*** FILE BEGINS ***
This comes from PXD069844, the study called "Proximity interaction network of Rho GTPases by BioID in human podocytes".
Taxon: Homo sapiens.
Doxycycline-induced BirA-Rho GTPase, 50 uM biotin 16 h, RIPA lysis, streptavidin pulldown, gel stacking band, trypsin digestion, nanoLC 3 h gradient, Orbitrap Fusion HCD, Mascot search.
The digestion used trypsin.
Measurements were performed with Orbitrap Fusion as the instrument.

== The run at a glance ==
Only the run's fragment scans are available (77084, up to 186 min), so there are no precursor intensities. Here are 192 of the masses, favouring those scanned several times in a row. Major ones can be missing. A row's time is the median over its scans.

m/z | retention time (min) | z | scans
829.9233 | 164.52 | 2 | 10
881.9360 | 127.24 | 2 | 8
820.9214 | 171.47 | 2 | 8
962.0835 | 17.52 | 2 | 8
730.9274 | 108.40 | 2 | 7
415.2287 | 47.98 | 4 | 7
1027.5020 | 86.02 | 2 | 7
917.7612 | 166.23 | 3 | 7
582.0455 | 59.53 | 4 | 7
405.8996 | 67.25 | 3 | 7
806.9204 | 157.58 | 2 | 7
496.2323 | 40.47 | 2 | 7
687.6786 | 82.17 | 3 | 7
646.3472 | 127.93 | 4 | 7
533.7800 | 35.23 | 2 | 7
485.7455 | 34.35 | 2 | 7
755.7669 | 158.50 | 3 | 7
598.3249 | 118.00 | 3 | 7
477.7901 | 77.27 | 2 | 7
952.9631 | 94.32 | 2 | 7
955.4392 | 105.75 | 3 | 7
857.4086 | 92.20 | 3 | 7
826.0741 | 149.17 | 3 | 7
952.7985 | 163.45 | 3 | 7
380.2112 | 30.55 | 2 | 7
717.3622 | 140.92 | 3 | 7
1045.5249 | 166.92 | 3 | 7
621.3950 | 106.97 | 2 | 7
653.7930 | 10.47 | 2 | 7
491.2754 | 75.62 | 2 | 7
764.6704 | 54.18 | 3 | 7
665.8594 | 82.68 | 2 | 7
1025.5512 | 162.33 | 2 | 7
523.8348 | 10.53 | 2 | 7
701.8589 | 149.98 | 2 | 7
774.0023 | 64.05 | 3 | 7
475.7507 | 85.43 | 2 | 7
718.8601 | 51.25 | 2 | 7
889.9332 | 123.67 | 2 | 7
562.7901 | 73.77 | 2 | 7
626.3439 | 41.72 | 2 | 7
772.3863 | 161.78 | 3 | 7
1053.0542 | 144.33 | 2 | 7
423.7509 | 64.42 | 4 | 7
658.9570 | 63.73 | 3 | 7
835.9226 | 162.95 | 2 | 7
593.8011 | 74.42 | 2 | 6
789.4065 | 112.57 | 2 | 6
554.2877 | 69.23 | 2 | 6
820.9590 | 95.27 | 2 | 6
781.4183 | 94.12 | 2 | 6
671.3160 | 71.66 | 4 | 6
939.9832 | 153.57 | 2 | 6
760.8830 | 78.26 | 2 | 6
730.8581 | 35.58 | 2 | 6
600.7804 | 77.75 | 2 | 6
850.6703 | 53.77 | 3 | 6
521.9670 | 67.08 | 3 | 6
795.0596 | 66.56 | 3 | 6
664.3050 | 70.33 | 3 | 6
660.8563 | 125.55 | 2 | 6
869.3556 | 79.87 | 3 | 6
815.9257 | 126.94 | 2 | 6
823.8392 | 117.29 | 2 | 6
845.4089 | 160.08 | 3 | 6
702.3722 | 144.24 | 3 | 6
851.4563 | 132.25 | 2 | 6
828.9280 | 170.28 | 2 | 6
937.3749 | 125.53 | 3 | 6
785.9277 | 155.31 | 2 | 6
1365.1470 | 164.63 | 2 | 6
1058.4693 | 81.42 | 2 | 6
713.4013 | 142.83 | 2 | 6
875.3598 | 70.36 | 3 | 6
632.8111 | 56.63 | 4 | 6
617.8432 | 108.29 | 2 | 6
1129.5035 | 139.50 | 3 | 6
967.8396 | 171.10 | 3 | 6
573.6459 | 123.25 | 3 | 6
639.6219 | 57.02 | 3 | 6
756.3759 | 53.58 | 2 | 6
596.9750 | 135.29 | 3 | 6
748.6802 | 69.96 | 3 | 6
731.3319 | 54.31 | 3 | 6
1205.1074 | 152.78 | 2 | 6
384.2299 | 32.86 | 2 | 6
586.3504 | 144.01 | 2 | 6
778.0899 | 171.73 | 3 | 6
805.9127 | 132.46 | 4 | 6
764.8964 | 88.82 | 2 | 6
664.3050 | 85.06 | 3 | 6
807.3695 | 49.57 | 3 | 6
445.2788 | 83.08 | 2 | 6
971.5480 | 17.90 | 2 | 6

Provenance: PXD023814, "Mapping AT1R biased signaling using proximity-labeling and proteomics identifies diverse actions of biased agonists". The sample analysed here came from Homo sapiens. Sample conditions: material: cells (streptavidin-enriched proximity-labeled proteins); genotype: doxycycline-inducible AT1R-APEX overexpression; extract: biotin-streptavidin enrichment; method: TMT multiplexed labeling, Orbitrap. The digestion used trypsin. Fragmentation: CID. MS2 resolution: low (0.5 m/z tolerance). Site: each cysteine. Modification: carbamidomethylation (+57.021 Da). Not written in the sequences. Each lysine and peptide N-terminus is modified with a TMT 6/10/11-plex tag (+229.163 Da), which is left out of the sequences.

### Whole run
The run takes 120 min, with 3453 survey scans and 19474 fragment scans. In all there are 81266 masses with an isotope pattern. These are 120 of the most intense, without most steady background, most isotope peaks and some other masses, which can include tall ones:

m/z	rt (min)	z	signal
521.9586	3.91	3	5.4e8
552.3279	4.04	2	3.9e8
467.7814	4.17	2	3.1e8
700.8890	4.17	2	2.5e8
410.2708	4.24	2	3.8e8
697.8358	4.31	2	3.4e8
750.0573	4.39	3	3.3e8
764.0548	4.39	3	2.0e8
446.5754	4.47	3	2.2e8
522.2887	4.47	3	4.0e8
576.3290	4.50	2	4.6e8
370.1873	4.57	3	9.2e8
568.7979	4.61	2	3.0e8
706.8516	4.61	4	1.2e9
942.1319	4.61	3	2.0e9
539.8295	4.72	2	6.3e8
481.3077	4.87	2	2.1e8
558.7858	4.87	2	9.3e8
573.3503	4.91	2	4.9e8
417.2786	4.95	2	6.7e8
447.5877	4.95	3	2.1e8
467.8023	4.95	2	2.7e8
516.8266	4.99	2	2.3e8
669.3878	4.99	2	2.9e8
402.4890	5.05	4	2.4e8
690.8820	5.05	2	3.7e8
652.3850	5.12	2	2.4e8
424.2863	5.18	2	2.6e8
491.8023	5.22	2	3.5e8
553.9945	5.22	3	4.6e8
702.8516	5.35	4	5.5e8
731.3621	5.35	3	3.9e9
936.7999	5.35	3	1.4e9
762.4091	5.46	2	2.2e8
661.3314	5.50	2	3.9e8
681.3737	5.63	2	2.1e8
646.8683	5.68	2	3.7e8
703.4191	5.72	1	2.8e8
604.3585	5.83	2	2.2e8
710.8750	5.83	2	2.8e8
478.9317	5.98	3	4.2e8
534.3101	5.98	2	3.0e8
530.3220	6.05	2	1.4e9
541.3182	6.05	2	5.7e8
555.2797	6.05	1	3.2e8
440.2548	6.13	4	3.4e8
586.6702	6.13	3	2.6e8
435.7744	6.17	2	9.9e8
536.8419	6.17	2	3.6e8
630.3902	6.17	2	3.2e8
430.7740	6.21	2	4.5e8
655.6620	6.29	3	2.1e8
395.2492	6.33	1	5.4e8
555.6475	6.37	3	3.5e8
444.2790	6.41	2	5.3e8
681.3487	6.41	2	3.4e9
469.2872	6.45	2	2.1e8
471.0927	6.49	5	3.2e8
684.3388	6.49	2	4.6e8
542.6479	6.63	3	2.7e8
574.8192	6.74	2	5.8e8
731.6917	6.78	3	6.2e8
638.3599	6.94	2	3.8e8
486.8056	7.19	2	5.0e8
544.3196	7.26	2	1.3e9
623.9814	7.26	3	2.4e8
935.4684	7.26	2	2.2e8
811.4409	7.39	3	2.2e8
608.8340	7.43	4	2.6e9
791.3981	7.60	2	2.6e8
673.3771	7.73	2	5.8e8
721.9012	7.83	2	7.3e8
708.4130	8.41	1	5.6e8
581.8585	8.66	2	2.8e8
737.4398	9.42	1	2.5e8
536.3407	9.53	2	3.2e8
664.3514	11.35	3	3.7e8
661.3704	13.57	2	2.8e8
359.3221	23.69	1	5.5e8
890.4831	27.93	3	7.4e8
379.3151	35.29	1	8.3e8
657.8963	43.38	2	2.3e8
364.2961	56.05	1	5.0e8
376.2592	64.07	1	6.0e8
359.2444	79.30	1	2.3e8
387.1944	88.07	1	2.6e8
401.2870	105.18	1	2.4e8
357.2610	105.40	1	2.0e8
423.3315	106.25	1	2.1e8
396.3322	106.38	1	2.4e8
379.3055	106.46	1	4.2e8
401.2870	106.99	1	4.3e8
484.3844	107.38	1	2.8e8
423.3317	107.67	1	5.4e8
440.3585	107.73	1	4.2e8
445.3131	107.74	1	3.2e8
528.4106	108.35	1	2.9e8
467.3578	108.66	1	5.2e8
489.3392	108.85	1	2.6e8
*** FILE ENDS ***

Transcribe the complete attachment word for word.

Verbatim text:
This comes from PXD069844, the study called "Proximity interaction network of Rho GTPases by BioID in human podocytes".
Taxon: Homo sapiens.
Doxycycline-induced BirA-Rho GTPase, 50 uM biotin 16 h, RIPA lysis, streptavidin pulldown, gel stacking band, trypsin digestion, nanoLC 3 h gradient, Orbitrap Fusion HCD, Mascot search.
The digestion used trypsin.
Measurements were performed with Orbitrap Fusion as the instrument.

== The run at a glance ==
Only the run's fragment scans are available (77084, up to 186 min), so there are no precursor intensities. Here are 192 of the masses, favouring those scanned several times in a row. Major ones can be missing. A row's time is the median over its scans.

m/z | retention time (min) | z | scans
829.9233 | 164.52 | 2 | 10
881.9360 | 127.24 | 2 | 8
820.9214 | 171.47 | 2 | 8
962.0835 | 17.52 | 2 | 8
730.9274 | 108.40 | 2 | 7
415.2287 | 47.98 | 4 | 7
1027.5020 | 86.02 | 2 | 7
917.7612 | 166.23 | 3 | 7
582.0455 | 59.53 | 4 | 7
405.8996 | 67.25 | 3 | 7
806.9204 | 157.58 | 2 | 7
496.2323 | 40.47 | 2 | 7
687.6786 | 82.17 | 3 | 7
646.3472 | 127.93 | 4 | 7
533.7800 | 35.23 | 2 | 7
485.7455 | 34.35 | 2 | 7
755.7669 | 158.50 | 3 | 7
598.3249 | 118.00 | 3 | 7
477.7901 | 77.27 | 2 | 7
952.9631 | 94.32 | 2 | 7
955.4392 | 105.75 | 3 | 7
857.4086 | 92.20 | 3 | 7
826.0741 | 149.17 | 3 | 7
952.7985 | 163.45 | 3 | 7
380.2112 | 30.55 | 2 | 7
717.3622 | 140.92 | 3 | 7
1045.5249 | 166.92 | 3 | 7
621.3950 | 106.97 | 2 | 7
653.7930 | 10.47 | 2 | 7
491.2754 | 75.62 | 2 | 7
764.6704 | 54.18 | 3 | 7
665.8594 | 82.68 | 2 | 7
1025.5512 | 162.33 | 2 | 7
523.8348 | 10.53 | 2 | 7
701.8589 | 149.98 | 2 | 7
774.0023 | 64.05 | 3 | 7
475.7507 | 85.43 | 2 | 7
718.8601 | 51.25 | 2 | 7
889.9332 | 123.67 | 2 | 7
562.7901 | 73.77 | 2 | 7
626.3439 | 41.72 | 2 | 7
772.3863 | 161.78 | 3 | 7
1053.0542 | 144.33 | 2 | 7
423.7509 | 64.42 | 4 | 7
658.9570 | 63.73 | 3 | 7
835.9226 | 162.95 | 2 | 7
593.8011 | 74.42 | 2 | 6
789.4065 | 112.57 | 2 | 6
554.2877 | 69.23 | 2 | 6
820.9590 | 95.27 | 2 | 6
781.4183 | 94.12 | 2 | 6
671.3160 | 71.66 | 4 | 6
939.9832 | 153.57 | 2 | 6
760.8830 | 78.26 | 2 | 6
730.8581 | 35.58 | 2 | 6
600.7804 | 77.75 | 2 | 6
850.6703 | 53.77 | 3 | 6
521.9670 | 67.08 | 3 | 6
795.0596 | 66.56 | 3 | 6
664.3050 | 70.33 | 3 | 6
660.8563 | 125.55 | 2 | 6
869.3556 | 79.87 | 3 | 6
815.9257 | 126.94 | 2 | 6
823.8392 | 117.29 | 2 | 6
845.4089 | 160.08 | 3 | 6
702.3722 | 144.24 | 3 | 6
851.4563 | 132.25 | 2 | 6
828.9280 | 170.28 | 2 | 6
937.3749 | 125.53 | 3 | 6
785.9277 | 155.31 | 2 | 6
1365.1470 | 164.63 | 2 | 6
1058.4693 | 81.42 | 2 | 6
713.4013 | 142.83 | 2 | 6
875.3598 | 70.36 | 3 | 6
632.8111 | 56.63 | 4 | 6
617.8432 | 108.29 | 2 | 6
1129.5035 | 139.50 | 3 | 6
967.8396 | 171.10 | 3 | 6
573.6459 | 123.25 | 3 | 6
639.6219 | 57.02 | 3 | 6
756.3759 | 53.58 | 2 | 6
596.9750 | 135.29 | 3 | 6
748.6802 | 69.96 | 3 | 6
731.3319 | 54.31 | 3 | 6
1205.1074 | 152.78 | 2 | 6
384.2299 | 32.86 | 2 | 6
586.3504 | 144.01 | 2 | 6
778.0899 | 171.73 | 3 | 6
805.9127 | 132.46 | 4 | 6
764.8964 | 88.82 | 2 | 6
664.3050 | 85.06 | 3 | 6
807.3695 | 49.57 | 3 | 6
445.2788 | 83.08 | 2 | 6
971.5480 | 17.90 | 2 | 6

Provenance: PXD023814, "Mapping AT1R biased signaling using proximity-labeling and proteomics identifies diverse actions of biased agonists". The sample analysed here came from Homo sapiens. Sample conditions: material: cells (streptavidin-enriched proximity-labeled proteins); genotype: doxycycline-inducible AT1R-APEX overexpression; extract: biotin-streptavidin enrichment; method: TMT multiplexed labeling, Orbitrap. The digestion used trypsin. Fragmentation: CID. MS2 resolution: low (0.5 m/z tolerance). Site: each cysteine. Modification: carbamidomethylation (+57.021 Da). Not written in the sequences. Each lysine and peptide N-terminus is modified with a TMT 6/10/11-plex tag (+229.163 Da), which is left out of the sequences.

### Whole run
The run takes 120 min, with 3453 survey scans and 19474 fragment scans. In all there are 81266 masses with an isotope pattern. These are 120 of the most intense, without most steady background, most isotope peaks and some other masses, which can include tall ones:

m/z	rt (min)	z	signal
521.9586	3.91	3	5.4e8
552.3279	4.04	2	3.9e8
467.7814	4.17	2	3.1e8
700.8890	4.17	2	2.5e8
410.2708	4.24	2	3.8e8
697.8358	4.31	2	3.4e8
750.0573	4.39	3	3.3e8
764.0548	4.39	3	2.0e8
446.5754	4.47	3	2.2e8
522.2887	4.47	3	4.0e8
576.3290	4.50	2	4.6e8
370.1873	4.57	3	9.2e8
568.7979	4.61	2	3.0e8
706.8516	4.61	4	1.2e9
942.1319	4.61	3	2.0e9
539.8295	4.72	2	6.3e8
481.3077	4.87	2	2.1e8
558.7858	4.87	2	9.3e8
573.3503	4.91	2	4.9e8
417.2786	4.95	2	6.7e8
447.5877	4.95	3	2.1e8
467.8023	4.95	2	2.7e8
516.8266	4.99	2	2.3e8
669.3878	4.99	2	2.9e8
402.4890	5.05	4	2.4e8
690.8820	5.05	2	3.7e8
652.3850	5.12	2	2.4e8
424.2863	5.18	2	2.6e8
491.8023	5.22	2	3.5e8
553.9945	5.22	3	4.6e8
702.8516	5.35	4	5.5e8
731.3621	5.35	3	3.9e9
936.7999	5.35	3	1.4e9
762.4091	5.46	2	2.2e8
661.3314	5.50	2	3.9e8
681.3737	5.63	2	2.1e8
646.8683	5.68	2	3.7e8
703.4191	5.72	1	2.8e8
604.3585	5.83	2	2.2e8
710.8750	5.83	2	2.8e8
478.9317	5.98	3	4.2e8
534.3101	5.98	2	3.0e8
530.3220	6.05	2	1.4e9
541.3182	6.05	2	5.7e8
555.2797	6.05	1	3.2e8
440.2548	6.13	4	3.4e8
586.6702	6.13	3	2.6e8
435.7744	6.17	2	9.9e8
536.8419	6.17	2	3.6e8
630.3902	6.17	2	3.2e8
430.7740	6.21	2	4.5e8
655.6620	6.29	3	2.1e8
395.2492	6.33	1	5.4e8
555.6475	6.37	3	3.5e8
444.2790	6.41	2	5.3e8
681.3487	6.41	2	3.4e9
469.2872	6.45	2	2.1e8
471.0927	6.49	5	3.2e8
684.3388	6.49	2	4.6e8
542.6479	6.63	3	2.7e8
574.8192	6.74	2	5.8e8
731.6917	6.78	3	6.2e8
638.3599	6.94	2	3.8e8
486.8056	7.19	2	5.0e8
544.3196	7.26	2	1.3e9
623.9814	7.26	3	2.4e8
935.4684	7.26	2	2.2e8
811.4409	7.39	3	2.2e8
608.8340	7.43	4	2.6e9
791.3981	7.60	2	2.6e8
673.3771	7.73	2	5.8e8
721.9012	7.83	2	7.3e8
708.4130	8.41	1	5.6e8
581.8585	8.66	2	2.8e8
737.4398	9.42	1	2.5e8
536.3407	9.53	2	3.2e8
664.3514	11.35	3	3.7e8
661.3704	13.57	2	2.8e8
359.3221	23.69	1	5.5e8
890.4831	27.93	3	7.4e8
379.3151	35.29	1	8.3e8
657.8963	43.38	2	2.3e8
364.2961	56.05	1	5.0e8
376.2592	64.07	1	6.0e8
359.2444	79.30	1	2.3e8
387.1944	88.07	1	2.6e8
401.2870	105.18	1	2.4e8
357.2610	105.40	1	2.0e8
423.3315	106.25	1	2.1e8
396.3322	106.38	1	2.4e8
379.3055	106.46	1	4.2e8
401.2870	106.99	1	4.3e8
484.3844	107.38	1	2.8e8
423.3317	107.67	1	5.4e8
440.3585	107.73	1	4.2e8
445.3131	107.74	1	3.2e8
528.4106	108.35	1	2.9e8
467.3578	108.66	1	5.2e8
489.3392	108.85	1	2.6e8